Hurt. (Death and longing)

My grand-father died a fortnight ago and it’s hit me hard.

I can’t believe that the silver-haired man in the tatty oilskins and muddy boots with his twine around his waist isn’t here anymore. I can’t believe that the man with the wry smile and the sly wink has gone. I can’t believe that the man that tickled my feet to wake me up, the man who let me drive a car for the first time, crashing into a tractor, is buried in the cemetery of my childhood chapel.

It’s completely bizarre.

Every Sunday, we’d go to my grand-parents for a chin wag and to warm up by the fire. He was always there, in his chair, with his large reading glasses magnifying his blue eyes.

It wasn’t a great shock to hear of his death; he’d been ill for a few months and had been hospitalised, and had only just come home. He had carers looking after him and was bed-bound. He’d also suffered from Alzheimer’s disease for a year or two.

But, I didn’t get to say goodbye. I was going to stay with him for the night on the Friday. He died on the Thursday.

This haunted me for a while.

My heart feels like it has been throttled and emptied of all blood. I find myself vacant of any feeling or emotion often. And then I remember, and I seek for comfort. I seek a warm shoulder to lie my head on, strong arms to hide me from pain.

I seek him, the Artist.

Around a month ago, I told him that I couldn’t do it anymore. I couldn’t face constantly worrying over what he did or didn’t do, what he said or didn’t say and whether I would hear from him during the week to come. I hated not ever knowing where I stood. It was tearing me apart and I couldn’t concentrate for days following our meetings.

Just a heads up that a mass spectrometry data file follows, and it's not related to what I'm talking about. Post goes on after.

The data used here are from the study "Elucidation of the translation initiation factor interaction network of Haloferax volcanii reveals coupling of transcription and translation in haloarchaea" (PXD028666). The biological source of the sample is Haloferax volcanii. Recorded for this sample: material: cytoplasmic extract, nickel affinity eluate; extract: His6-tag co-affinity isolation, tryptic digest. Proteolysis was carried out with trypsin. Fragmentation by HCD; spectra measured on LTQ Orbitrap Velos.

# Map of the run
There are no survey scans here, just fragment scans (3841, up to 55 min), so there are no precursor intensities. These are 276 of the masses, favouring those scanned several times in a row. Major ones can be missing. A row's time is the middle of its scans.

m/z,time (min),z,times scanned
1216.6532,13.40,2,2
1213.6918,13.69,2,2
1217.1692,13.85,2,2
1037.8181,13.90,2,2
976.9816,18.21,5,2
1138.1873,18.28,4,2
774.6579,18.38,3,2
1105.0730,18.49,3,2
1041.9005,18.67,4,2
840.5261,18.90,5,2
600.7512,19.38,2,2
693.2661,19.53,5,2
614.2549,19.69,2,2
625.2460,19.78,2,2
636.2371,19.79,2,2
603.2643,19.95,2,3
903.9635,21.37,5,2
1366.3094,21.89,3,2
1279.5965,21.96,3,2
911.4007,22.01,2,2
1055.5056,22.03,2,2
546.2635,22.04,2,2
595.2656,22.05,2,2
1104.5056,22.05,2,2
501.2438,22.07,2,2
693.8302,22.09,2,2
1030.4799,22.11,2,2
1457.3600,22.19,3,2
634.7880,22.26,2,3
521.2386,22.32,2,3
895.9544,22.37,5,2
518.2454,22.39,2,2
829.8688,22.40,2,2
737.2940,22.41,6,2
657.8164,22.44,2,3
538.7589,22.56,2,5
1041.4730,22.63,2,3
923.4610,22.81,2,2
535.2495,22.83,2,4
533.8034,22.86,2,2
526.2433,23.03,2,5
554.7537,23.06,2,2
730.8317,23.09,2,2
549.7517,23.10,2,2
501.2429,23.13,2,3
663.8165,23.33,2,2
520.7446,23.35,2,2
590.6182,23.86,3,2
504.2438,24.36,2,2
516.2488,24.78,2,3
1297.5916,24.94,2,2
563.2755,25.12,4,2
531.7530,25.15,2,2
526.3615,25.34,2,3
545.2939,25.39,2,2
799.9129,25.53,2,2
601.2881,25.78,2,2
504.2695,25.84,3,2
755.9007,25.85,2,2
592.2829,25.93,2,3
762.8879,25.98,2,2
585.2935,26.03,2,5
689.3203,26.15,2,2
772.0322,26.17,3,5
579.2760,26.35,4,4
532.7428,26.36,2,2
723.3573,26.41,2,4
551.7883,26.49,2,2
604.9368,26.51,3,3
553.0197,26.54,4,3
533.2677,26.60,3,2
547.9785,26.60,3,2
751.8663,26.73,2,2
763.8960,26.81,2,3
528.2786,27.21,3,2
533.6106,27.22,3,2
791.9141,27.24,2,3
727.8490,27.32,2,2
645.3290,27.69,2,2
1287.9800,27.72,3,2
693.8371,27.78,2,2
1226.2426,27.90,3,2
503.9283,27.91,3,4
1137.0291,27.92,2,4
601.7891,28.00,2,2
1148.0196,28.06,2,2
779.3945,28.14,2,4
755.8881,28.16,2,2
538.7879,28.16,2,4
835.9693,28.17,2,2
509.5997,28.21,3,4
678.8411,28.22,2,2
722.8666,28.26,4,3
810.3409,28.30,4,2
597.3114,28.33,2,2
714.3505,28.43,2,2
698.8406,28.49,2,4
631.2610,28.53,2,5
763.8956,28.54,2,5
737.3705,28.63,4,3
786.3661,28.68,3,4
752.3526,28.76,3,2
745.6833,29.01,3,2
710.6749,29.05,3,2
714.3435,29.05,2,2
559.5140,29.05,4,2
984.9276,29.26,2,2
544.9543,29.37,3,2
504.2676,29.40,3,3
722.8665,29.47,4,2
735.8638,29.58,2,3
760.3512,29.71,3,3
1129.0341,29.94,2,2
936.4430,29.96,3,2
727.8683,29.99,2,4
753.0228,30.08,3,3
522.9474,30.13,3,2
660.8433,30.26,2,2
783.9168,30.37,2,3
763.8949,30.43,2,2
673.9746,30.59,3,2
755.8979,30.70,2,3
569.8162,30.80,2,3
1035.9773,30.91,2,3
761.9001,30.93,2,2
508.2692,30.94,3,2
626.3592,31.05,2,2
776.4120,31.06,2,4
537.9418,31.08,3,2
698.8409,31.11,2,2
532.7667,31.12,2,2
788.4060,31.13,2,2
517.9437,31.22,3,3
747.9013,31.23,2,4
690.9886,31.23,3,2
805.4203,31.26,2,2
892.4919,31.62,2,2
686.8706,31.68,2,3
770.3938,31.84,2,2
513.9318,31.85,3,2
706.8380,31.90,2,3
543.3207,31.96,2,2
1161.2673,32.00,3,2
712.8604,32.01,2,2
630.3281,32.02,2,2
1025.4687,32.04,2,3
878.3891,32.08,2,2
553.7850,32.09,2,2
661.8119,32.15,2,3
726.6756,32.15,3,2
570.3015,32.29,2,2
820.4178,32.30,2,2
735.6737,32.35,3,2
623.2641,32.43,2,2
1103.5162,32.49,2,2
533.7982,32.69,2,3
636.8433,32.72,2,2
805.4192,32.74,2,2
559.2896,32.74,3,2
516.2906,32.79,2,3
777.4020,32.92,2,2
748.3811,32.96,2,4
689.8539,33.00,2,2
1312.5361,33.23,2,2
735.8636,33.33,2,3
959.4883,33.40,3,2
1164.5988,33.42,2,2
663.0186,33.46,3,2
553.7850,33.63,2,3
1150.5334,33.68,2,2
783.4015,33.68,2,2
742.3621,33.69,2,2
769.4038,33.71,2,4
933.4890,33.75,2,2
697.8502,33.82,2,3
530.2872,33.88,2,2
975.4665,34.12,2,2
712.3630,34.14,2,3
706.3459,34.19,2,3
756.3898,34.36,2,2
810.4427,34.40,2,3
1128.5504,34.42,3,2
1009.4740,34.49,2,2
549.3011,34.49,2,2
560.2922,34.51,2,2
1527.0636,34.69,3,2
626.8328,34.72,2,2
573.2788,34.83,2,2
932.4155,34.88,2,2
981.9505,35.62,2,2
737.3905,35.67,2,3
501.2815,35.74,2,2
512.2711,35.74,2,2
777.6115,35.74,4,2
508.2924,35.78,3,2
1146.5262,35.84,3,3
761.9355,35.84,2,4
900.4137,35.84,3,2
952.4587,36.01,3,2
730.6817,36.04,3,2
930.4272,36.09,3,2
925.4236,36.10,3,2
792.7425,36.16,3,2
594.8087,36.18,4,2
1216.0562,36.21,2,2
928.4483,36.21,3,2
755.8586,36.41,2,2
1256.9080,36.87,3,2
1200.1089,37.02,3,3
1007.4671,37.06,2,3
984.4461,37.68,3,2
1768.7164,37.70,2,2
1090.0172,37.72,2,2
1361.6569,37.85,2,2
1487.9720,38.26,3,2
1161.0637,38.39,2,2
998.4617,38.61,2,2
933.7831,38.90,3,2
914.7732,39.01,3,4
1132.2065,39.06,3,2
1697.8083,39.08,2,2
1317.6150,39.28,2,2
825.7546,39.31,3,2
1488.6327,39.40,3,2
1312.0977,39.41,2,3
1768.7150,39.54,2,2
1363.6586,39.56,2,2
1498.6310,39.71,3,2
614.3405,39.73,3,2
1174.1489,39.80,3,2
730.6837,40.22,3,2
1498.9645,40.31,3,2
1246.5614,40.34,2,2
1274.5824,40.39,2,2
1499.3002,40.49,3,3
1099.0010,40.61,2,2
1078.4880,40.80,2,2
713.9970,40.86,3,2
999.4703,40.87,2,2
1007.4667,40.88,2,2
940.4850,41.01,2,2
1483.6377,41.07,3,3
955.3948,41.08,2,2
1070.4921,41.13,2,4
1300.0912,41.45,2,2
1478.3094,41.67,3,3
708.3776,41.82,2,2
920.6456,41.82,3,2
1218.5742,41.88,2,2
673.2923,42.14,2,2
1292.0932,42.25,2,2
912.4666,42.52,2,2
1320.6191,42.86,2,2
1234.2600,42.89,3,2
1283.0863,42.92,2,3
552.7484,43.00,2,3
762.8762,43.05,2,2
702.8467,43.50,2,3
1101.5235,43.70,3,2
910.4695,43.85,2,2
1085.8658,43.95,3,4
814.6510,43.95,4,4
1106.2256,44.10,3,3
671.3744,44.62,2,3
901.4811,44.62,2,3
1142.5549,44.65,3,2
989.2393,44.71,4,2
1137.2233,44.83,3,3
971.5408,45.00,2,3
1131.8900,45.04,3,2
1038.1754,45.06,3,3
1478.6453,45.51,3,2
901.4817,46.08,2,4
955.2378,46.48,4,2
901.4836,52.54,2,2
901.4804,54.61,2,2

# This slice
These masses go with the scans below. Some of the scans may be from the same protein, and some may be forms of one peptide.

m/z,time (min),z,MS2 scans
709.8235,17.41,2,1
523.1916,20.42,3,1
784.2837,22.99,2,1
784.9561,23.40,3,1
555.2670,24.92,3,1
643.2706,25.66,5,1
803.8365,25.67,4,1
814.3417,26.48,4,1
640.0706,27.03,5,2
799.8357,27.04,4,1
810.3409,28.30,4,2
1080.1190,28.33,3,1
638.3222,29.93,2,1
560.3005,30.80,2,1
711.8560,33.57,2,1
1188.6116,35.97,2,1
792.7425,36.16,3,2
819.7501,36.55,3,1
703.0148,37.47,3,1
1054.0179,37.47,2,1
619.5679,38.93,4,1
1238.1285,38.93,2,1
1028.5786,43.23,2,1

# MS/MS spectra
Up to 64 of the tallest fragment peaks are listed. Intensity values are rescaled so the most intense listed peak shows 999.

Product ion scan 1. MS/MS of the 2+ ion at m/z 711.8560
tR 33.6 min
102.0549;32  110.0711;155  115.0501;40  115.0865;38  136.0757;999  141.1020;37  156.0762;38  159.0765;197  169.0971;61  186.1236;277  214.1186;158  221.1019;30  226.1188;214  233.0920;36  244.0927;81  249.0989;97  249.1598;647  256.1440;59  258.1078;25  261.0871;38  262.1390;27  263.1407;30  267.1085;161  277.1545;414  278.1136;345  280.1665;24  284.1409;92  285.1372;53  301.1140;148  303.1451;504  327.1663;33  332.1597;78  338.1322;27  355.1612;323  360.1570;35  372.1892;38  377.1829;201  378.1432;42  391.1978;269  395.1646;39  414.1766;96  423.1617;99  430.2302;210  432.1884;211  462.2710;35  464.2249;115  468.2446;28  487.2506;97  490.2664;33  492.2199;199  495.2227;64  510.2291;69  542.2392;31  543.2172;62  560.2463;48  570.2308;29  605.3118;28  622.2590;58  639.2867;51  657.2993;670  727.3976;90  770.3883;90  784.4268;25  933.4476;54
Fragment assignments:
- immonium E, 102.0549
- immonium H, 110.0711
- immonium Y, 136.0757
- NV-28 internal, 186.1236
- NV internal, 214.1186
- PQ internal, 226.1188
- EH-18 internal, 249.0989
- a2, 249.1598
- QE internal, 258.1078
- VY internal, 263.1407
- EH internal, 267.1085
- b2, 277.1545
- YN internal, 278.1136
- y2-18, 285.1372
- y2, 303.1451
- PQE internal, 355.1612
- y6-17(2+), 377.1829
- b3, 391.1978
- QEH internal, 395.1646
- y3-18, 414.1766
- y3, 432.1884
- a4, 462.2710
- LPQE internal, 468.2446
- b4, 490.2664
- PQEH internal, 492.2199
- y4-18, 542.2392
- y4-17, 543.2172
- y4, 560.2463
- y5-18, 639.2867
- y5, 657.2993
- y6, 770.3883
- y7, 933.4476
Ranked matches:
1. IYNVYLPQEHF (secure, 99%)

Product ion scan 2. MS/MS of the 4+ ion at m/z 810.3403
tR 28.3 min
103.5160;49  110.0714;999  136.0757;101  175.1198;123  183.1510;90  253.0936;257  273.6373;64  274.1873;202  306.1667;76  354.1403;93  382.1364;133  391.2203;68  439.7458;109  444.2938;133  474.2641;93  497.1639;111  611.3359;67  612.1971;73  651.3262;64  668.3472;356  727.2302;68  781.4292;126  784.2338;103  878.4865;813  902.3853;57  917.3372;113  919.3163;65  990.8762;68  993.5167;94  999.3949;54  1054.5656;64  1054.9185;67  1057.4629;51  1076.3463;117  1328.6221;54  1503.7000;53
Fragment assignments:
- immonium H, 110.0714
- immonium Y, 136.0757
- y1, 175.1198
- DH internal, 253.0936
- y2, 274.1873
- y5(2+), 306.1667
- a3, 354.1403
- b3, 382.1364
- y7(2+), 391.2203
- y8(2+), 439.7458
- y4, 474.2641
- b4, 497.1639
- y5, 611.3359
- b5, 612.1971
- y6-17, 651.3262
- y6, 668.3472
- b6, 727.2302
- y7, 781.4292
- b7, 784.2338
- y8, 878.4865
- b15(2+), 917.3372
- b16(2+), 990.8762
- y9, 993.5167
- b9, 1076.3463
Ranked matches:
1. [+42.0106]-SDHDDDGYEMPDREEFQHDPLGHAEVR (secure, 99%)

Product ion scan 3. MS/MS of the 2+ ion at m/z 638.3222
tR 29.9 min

I told him when I was about to leave one night and when I got up, he told me to sit back down. He was upset. I was upset.

“Can’t we just stay as we are?”

No, we can’t. It’s too complicated. I’m afraid that if I carry on, I won’t be able to leave. It’s better to do it now.

We hugged for a while and it was lovely.

The thing is, we left it with my pissed off shout at him as he said that I was being over-dramatic.

And now I miss him.

I hurt even more, knowing that he’s gone. He was never there in the first place, for goodness’ sake. But it doesn’t stop me.

I seek him.

I grieve for my grand-father, and I seek the man I wanted to be mine.


Death and all his Friends…

It’s official, I’m not human.

A girl in my year died today; she was terminally ill. Curlygirl sent me the text. I was extremely shocked but after about ten minutes I felt nothing. NOTHING. No sadness, nothing. Is it because I never knew her, never talked to her, or just because of my philosophies surrounding death? I don’t know. But now I feel really guilty.

See, I believe when you die, you live on. Whether through your daughter, your sister’s son or your great-niece, your soul gets transferred. You are given another chance at life without even knowing it. Your new persona might be totally different, but there’s an element of the old you in there, hiding. You never know, and you’ll never find out. I quite like that idea.

I’m actually quite fascinated and intrigued with death. It must be impossible to just go, surely? I love hearing people’s theories about the afterlife. I believe in ghosts too.

The afterlife and its theories has actually inspired me to start to write a short novel, called ‘As Birds Fly’. It follows Sophia, a recently dead girl, living her life in the Other World; as a bird. With the added implication of her boyfriend, Shaun, who was a ghost after he died years before but that entered the Afterlife when she killed herself. I started writing it last Summer – only reached chapter 10 though!

I can’t believe that I haven’t felt a thing today; I cried at Merlin, for goodness’ sake! I really am immortal.